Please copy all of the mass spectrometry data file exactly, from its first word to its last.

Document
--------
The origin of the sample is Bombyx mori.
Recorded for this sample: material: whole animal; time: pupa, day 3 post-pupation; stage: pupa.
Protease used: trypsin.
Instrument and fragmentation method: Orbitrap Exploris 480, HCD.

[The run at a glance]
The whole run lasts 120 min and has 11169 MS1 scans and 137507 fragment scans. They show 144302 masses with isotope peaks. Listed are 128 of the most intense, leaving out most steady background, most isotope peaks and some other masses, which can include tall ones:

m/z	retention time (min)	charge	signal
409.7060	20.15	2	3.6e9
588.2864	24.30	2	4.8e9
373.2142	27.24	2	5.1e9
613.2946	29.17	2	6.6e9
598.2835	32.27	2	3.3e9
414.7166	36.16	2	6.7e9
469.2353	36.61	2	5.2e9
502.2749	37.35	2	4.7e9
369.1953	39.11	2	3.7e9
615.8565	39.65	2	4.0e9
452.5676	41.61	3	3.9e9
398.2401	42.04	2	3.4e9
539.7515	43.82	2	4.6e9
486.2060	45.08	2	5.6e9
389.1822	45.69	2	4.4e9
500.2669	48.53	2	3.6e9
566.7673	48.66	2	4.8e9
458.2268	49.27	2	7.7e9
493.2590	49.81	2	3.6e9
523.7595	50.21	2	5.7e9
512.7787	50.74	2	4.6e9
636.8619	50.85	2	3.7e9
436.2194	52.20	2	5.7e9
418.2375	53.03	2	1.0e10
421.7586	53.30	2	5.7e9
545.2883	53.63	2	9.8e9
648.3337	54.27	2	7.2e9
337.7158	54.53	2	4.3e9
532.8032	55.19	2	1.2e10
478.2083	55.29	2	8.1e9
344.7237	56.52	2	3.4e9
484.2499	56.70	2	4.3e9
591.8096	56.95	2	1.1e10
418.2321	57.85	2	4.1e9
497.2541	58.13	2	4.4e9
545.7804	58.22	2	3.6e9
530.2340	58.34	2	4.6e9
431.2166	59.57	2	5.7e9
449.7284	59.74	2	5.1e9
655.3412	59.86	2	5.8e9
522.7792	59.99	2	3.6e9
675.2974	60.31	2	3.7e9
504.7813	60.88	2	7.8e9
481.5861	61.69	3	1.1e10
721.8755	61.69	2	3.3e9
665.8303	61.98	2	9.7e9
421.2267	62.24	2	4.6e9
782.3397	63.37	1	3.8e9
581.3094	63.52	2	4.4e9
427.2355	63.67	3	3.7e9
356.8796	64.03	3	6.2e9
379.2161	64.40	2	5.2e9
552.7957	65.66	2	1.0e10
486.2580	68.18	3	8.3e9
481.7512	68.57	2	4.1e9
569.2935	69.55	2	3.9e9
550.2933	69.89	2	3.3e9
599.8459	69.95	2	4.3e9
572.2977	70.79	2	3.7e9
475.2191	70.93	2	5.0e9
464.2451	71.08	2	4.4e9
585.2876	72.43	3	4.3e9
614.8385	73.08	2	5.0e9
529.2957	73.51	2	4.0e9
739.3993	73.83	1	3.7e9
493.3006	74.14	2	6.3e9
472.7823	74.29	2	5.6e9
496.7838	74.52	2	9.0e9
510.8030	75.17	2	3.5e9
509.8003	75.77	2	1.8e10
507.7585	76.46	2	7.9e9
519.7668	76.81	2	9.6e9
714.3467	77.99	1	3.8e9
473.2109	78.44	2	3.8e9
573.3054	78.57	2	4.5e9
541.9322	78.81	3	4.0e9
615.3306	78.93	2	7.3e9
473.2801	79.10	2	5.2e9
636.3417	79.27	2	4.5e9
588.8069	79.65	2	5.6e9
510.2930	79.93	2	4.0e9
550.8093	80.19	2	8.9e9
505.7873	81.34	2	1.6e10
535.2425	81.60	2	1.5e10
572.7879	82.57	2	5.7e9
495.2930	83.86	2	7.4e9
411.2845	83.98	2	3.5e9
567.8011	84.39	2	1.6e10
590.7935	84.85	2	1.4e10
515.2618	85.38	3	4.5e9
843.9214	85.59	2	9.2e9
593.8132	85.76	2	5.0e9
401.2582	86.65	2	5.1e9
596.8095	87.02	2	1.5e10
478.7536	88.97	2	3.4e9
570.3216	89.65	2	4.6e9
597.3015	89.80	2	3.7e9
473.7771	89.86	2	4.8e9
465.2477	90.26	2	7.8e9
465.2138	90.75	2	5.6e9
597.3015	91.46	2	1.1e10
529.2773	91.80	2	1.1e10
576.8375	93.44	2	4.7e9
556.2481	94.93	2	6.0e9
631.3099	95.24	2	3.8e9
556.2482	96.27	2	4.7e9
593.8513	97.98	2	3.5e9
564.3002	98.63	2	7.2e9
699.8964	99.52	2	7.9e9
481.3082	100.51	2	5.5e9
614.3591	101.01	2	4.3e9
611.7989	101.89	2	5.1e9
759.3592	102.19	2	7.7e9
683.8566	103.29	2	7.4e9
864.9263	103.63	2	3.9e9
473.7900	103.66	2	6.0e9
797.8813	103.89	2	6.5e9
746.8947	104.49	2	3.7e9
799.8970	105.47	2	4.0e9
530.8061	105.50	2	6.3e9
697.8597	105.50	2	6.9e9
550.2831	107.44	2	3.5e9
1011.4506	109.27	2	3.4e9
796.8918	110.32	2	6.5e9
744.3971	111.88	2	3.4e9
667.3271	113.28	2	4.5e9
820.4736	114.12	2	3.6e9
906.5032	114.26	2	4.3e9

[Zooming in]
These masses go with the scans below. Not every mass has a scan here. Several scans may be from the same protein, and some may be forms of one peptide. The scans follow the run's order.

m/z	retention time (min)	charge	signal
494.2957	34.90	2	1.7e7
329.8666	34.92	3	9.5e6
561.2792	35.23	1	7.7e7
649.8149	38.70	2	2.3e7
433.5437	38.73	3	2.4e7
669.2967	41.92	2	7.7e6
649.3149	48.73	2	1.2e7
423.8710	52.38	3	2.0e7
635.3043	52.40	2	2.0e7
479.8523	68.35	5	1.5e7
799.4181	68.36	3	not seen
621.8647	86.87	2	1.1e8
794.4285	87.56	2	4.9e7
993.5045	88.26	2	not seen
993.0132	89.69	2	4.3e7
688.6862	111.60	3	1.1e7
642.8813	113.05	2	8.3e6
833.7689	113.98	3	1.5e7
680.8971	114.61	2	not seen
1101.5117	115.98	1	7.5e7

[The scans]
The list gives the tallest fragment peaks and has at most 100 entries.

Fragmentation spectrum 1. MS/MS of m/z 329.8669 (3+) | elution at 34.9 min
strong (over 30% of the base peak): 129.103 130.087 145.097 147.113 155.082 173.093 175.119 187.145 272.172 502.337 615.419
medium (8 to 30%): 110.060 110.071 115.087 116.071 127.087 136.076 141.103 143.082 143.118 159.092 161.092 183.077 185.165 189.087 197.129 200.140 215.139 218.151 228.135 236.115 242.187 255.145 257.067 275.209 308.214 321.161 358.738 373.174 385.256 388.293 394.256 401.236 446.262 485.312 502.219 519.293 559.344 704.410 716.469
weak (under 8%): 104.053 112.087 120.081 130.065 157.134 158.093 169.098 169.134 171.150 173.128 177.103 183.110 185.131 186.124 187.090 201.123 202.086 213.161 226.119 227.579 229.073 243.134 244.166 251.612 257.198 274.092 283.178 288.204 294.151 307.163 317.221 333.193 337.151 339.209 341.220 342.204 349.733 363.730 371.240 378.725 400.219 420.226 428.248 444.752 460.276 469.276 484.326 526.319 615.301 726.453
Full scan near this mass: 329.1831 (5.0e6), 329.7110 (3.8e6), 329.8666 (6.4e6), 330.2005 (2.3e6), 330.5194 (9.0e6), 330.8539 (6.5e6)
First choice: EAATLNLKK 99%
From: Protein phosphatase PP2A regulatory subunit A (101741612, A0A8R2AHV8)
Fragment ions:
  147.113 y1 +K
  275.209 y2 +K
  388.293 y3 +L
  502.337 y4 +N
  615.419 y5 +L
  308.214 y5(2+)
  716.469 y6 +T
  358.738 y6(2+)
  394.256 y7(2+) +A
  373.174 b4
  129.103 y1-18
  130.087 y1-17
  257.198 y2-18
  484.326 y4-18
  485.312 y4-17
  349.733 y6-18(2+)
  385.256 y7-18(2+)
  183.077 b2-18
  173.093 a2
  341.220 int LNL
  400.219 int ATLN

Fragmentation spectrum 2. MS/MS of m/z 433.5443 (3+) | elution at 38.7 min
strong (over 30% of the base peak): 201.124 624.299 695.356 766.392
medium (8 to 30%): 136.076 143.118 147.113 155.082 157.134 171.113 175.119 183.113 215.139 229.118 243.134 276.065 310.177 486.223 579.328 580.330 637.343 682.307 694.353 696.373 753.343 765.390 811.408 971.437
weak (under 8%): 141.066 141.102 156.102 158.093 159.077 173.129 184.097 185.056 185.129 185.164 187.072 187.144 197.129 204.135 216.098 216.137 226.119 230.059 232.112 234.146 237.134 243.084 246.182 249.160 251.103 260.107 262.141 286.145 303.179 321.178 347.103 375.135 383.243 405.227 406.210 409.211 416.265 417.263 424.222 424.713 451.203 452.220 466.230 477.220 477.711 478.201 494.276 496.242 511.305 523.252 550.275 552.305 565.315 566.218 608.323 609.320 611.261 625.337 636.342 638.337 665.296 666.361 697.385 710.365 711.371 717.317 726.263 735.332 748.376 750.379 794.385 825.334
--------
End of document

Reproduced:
The origin of the sample is Bombyx mori.
Recorded for this sample: material: whole animal; time: pupa, day 3 post-pupation; stage: pupa.
Protease used: trypsin.
Instrument and fragmentation method: Orbitrap Exploris 480, HCD.

[The run at a glance]
The whole run lasts 120 min and has 11169 MS1 scans and 137507 fragment scans. They show 144302 masses with isotope peaks. Listed are 128 of the most intense, leaving out most steady background, most isotope peaks and some other masses, which can include tall ones:

m/z	retention time (min)	charge	signal
409.7060	20.15	2	3.6e9
588.2864	24.30	2	4.8e9
373.2142	27.24	2	5.1e9
613.2946	29.17	2	6.6e9
598.2835	32.27	2	3.3e9
414.7166	36.16	2	6.7e9
469.2353	36.61	2	5.2e9
502.2749	37.35	2	4.7e9
369.1953	39.11	2	3.7e9
615.8565	39.65	2	4.0e9
452.5676	41.61	3	3.9e9
398.2401	42.04	2	3.4e9
539.7515	43.82	2	4.6e9
486.2060	45.08	2	5.6e9
389.1822	45.69	2	4.4e9
500.2669	48.53	2	3.6e9
566.7673	48.66	2	4.8e9
458.2268	49.27	2	7.7e9
493.2590	49.81	2	3.6e9
523.7595	50.21	2	5.7e9
512.7787	50.74	2	4.6e9
636.8619	50.85	2	3.7e9
436.2194	52.20	2	5.7e9
418.2375	53.03	2	1.0e10
421.7586	53.30	2	5.7e9
545.2883	53.63	2	9.8e9
648.3337	54.27	2	7.2e9
337.7158	54.53	2	4.3e9
532.8032	55.19	2	1.2e10
478.2083	55.29	2	8.1e9
344.7237	56.52	2	3.4e9
484.2499	56.70	2	4.3e9
591.8096	56.95	2	1.1e10
418.2321	57.85	2	4.1e9
497.2541	58.13	2	4.4e9
545.7804	58.22	2	3.6e9
530.2340	58.34	2	4.6e9
431.2166	59.57	2	5.7e9
449.7284	59.74	2	5.1e9
655.3412	59.86	2	5.8e9
522.7792	59.99	2	3.6e9
675.2974	60.31	2	3.7e9
504.7813	60.88	2	7.8e9
481.5861	61.69	3	1.1e10
721.8755	61.69	2	3.3e9
665.8303	61.98	2	9.7e9
421.2267	62.24	2	4.6e9
782.3397	63.37	1	3.8e9
581.3094	63.52	2	4.4e9
427.2355	63.67	3	3.7e9
356.8796	64.03	3	6.2e9
379.2161	64.40	2	5.2e9
552.7957	65.66	2	1.0e10
486.2580	68.18	3	8.3e9
481.7512	68.57	2	4.1e9
569.2935	69.55	2	3.9e9
550.2933	69.89	2	3.3e9
599.8459	69.95	2	4.3e9
572.2977	70.79	2	3.7e9
475.2191	70.93	2	5.0e9
464.2451	71.08	2	4.4e9
585.2876	72.43	3	4.3e9
614.8385	73.08	2	5.0e9
529.2957	73.51	2	4.0e9
739.3993	73.83	1	3.7e9
493.3006	74.14	2	6.3e9
472.7823	74.29	2	5.6e9
496.7838	74.52	2	9.0e9
510.8030	75.17	2	3.5e9
509.8003	75.77	2	1.8e10
507.7585	76.46	2	7.9e9
519.7668	76.81	2	9.6e9
714.3467	77.99	1	3.8e9
473.2109	78.44	2	3.8e9
573.3054	78.57	2	4.5e9
541.9322	78.81	3	4.0e9
615.3306	78.93	2	7.3e9
473.2801	79.10	2	5.2e9
636.3417	79.27	2	4.5e9
588.8069	79.65	2	5.6e9
510.2930	79.93	2	4.0e9
550.8093	80.19	2	8.9e9
505.7873	81.34	2	1.6e10
535.2425	81.60	2	1.5e10
572.7879	82.57	2	5.7e9
495.2930	83.86	2	7.4e9
411.2845	83.98	2	3.5e9
567.8011	84.39	2	1.6e10
590.7935	84.85	2	1.4e10
515.2618	85.38	3	4.5e9
843.9214	85.59	2	9.2e9
593.8132	85.76	2	5.0e9
401.2582	86.65	2	5.1e9
596.8095	87.02	2	1.5e10
478.7536	88.97	2	3.4e9
570.3216	89.65	2	4.6e9
597.3015	89.80	2	3.7e9
473.7771	89.86	2	4.8e9
465.2477	90.26	2	7.8e9
465.2138	90.75	2	5.6e9
597.3015	91.46	2	1.1e10
529.2773	91.80	2	1.1e10
576.8375	93.44	2	4.7e9
556.2481	94.93	2	6.0e9
631.3099	95.24	2	3.8e9
556.2482	96.27	2	4.7e9
593.8513	97.98	2	3.5e9
564.3002	98.63	2	7.2e9
699.8964	99.52	2	7.9e9
481.3082	100.51	2	5.5e9
614.3591	101.01	2	4.3e9
611.7989	101.89	2	5.1e9
759.3592	102.19	2	7.7e9
683.8566	103.29	2	7.4e9
864.9263	103.63	2	3.9e9
473.7900	103.66	2	6.0e9
797.8813	103.89	2	6.5e9
746.8947	104.49	2	3.7e9
799.8970	105.47	2	4.0e9
530.8061	105.50	2	6.3e9
697.8597	105.50	2	6.9e9
550.2831	107.44	2	3.5e9
1011.4506	109.27	2	3.4e9
796.8918	110.32	2	6.5e9
744.3971	111.88	2	3.4e9
667.3271	113.28	2	4.5e9
820.4736	114.12	2	3.6e9
906.5032	114.26	2	4.3e9

[Zooming in]
These masses go with the scans below. Not every mass has a scan here. Several scans may be from the same protein, and some may be forms of one peptide. The scans follow the run's order.

m/z	retention time (min)	charge	signal
494.2957	34.90	2	1.7e7
329.8666	34.92	3	9.5e6
561.2792	35.23	1	7.7e7
649.8149	38.70	2	2.3e7
433.5437	38.73	3	2.4e7
669.2967	41.92	2	7.7e6
649.3149	48.73	2	1.2e7
423.8710	52.38	3	2.0e7
635.3043	52.40	2	2.0e7
479.8523	68.35	5	1.5e7
799.4181	68.36	3	not seen
621.8647	86.87	2	1.1e8
794.4285	87.56	2	4.9e7
993.5045	88.26	2	not seen
993.0132	89.69	2	4.3e7
688.6862	111.60	3	1.1e7
642.8813	113.05	2	8.3e6
833.7689	113.98	3	1.5e7
680.8971	114.61	2	not seen
1101.5117	115.98	1	7.5e7

[The scans]
The list gives the tallest fragment peaks and has at most 100 entries.

Fragmentation spectrum 1. MS/MS of m/z 329.8669 (3+) | elution at 34.9 min
strong (over 30% of the base peak): 129.103 130.087 145.097 147.113 155.082 173.093 175.119 187.145 272.172 502.337 615.419
medium (8 to 30%): 110.060 110.071 115.087 116.071 127.087 136.076 141.103 143.082 143.118 159.092 161.092 183.077 185.165 189.087 197.129 200.140 215.139 218.151 228.135 236.115 242.187 255.145 257.067 275.209 308.214 321.161 358.738 373.174 385.256 388.293 394.256 401.236 446.262 485.312 502.219 519.293 559.344 704.410 716.469
weak (under 8%): 104.053 112.087 120.081 130.065 157.134 158.093 169.098 169.134 171.150 173.128 177.103 183.110 185.131 186.124 187.090 201.123 202.086 213.161 226.119 227.579 229.073 243.134 244.166 251.612 257.198 274.092 283.178 288.204 294.151 307.163 317.221 333.193 337.151 339.209 341.220 342.204 349.733 363.730 371.240 378.725 400.219 420.226 428.248 444.752 460.276 469.276 484.326 526.319 615.301 726.453
Full scan near this mass: 329.1831 (5.0e6), 329.7110 (3.8e6), 329.8666 (6.4e6), 330.2005 (2.3e6), 330.5194 (9.0e6), 330.8539 (6.5e6)
First choice: EAATLNLKK 99%
From: Protein phosphatase PP2A regulatory subunit A (101741612, A0A8R2AHV8)
Fragment ions:
  147.113 y1 +K
  275.209 y2 +K
  388.293 y3 +L
  502.337 y4 +N
  615.419 y5 +L
  308.214 y5(2+)
  716.469 y6 +T
  358.738 y6(2+)
  394.256 y7(2+) +A
  373.174 b4
  129.103 y1-18
  130.087 y1-17
  257.198 y2-18
  484.326 y4-18
  485.312 y4-17
  349.733 y6-18(2+)
  385.256 y7-18(2+)
  183.077 b2-18
  173.093 a2
  341.220 int LNL
  400.219 int ATLN

Fragmentation spectrum 2. MS/MS of m/z 433.5443 (3+) | elution at 38.7 min
strong (over 30% of the base peak): 201.124 624.299 695.356 766.392
medium (8 to 30%): 136.076 143.118 147.113 155.082 157.134 171.113 175.119 183.113 215.139 229.118 243.134 276.065 310.177 486.223 579.328 580.330 637.343 682.307 694.353 696.373 753.343 765.390 811.408 971.437
weak (under 8%): 141.066 141.102 156.102 158.093 159.077 173.129 184.097 185.056 185.129 185.164 187.072 187.144 197.129 204.135 216.098 216.137 226.119 230.059 232.112 234.146 237.134 243.084 246.182 249.160 251.103 260.107 262.141 286.145 303.179 321.178 347.103 375.135 383.243 405.227 406.210 409.211 416.265 417.263 424.222 424.713 451.203 452.220 466.230 477.220 477.711 478.201 494.276 496.242 511.305 523.252 550.275 552.305 565.315 566.218 608.323 609.320 611.261 625.337 636.342 638.337 665.296 666.361 697.385 710.365 711.371 717.317 726.263 735.332 748.376 750.379 794.385 825.334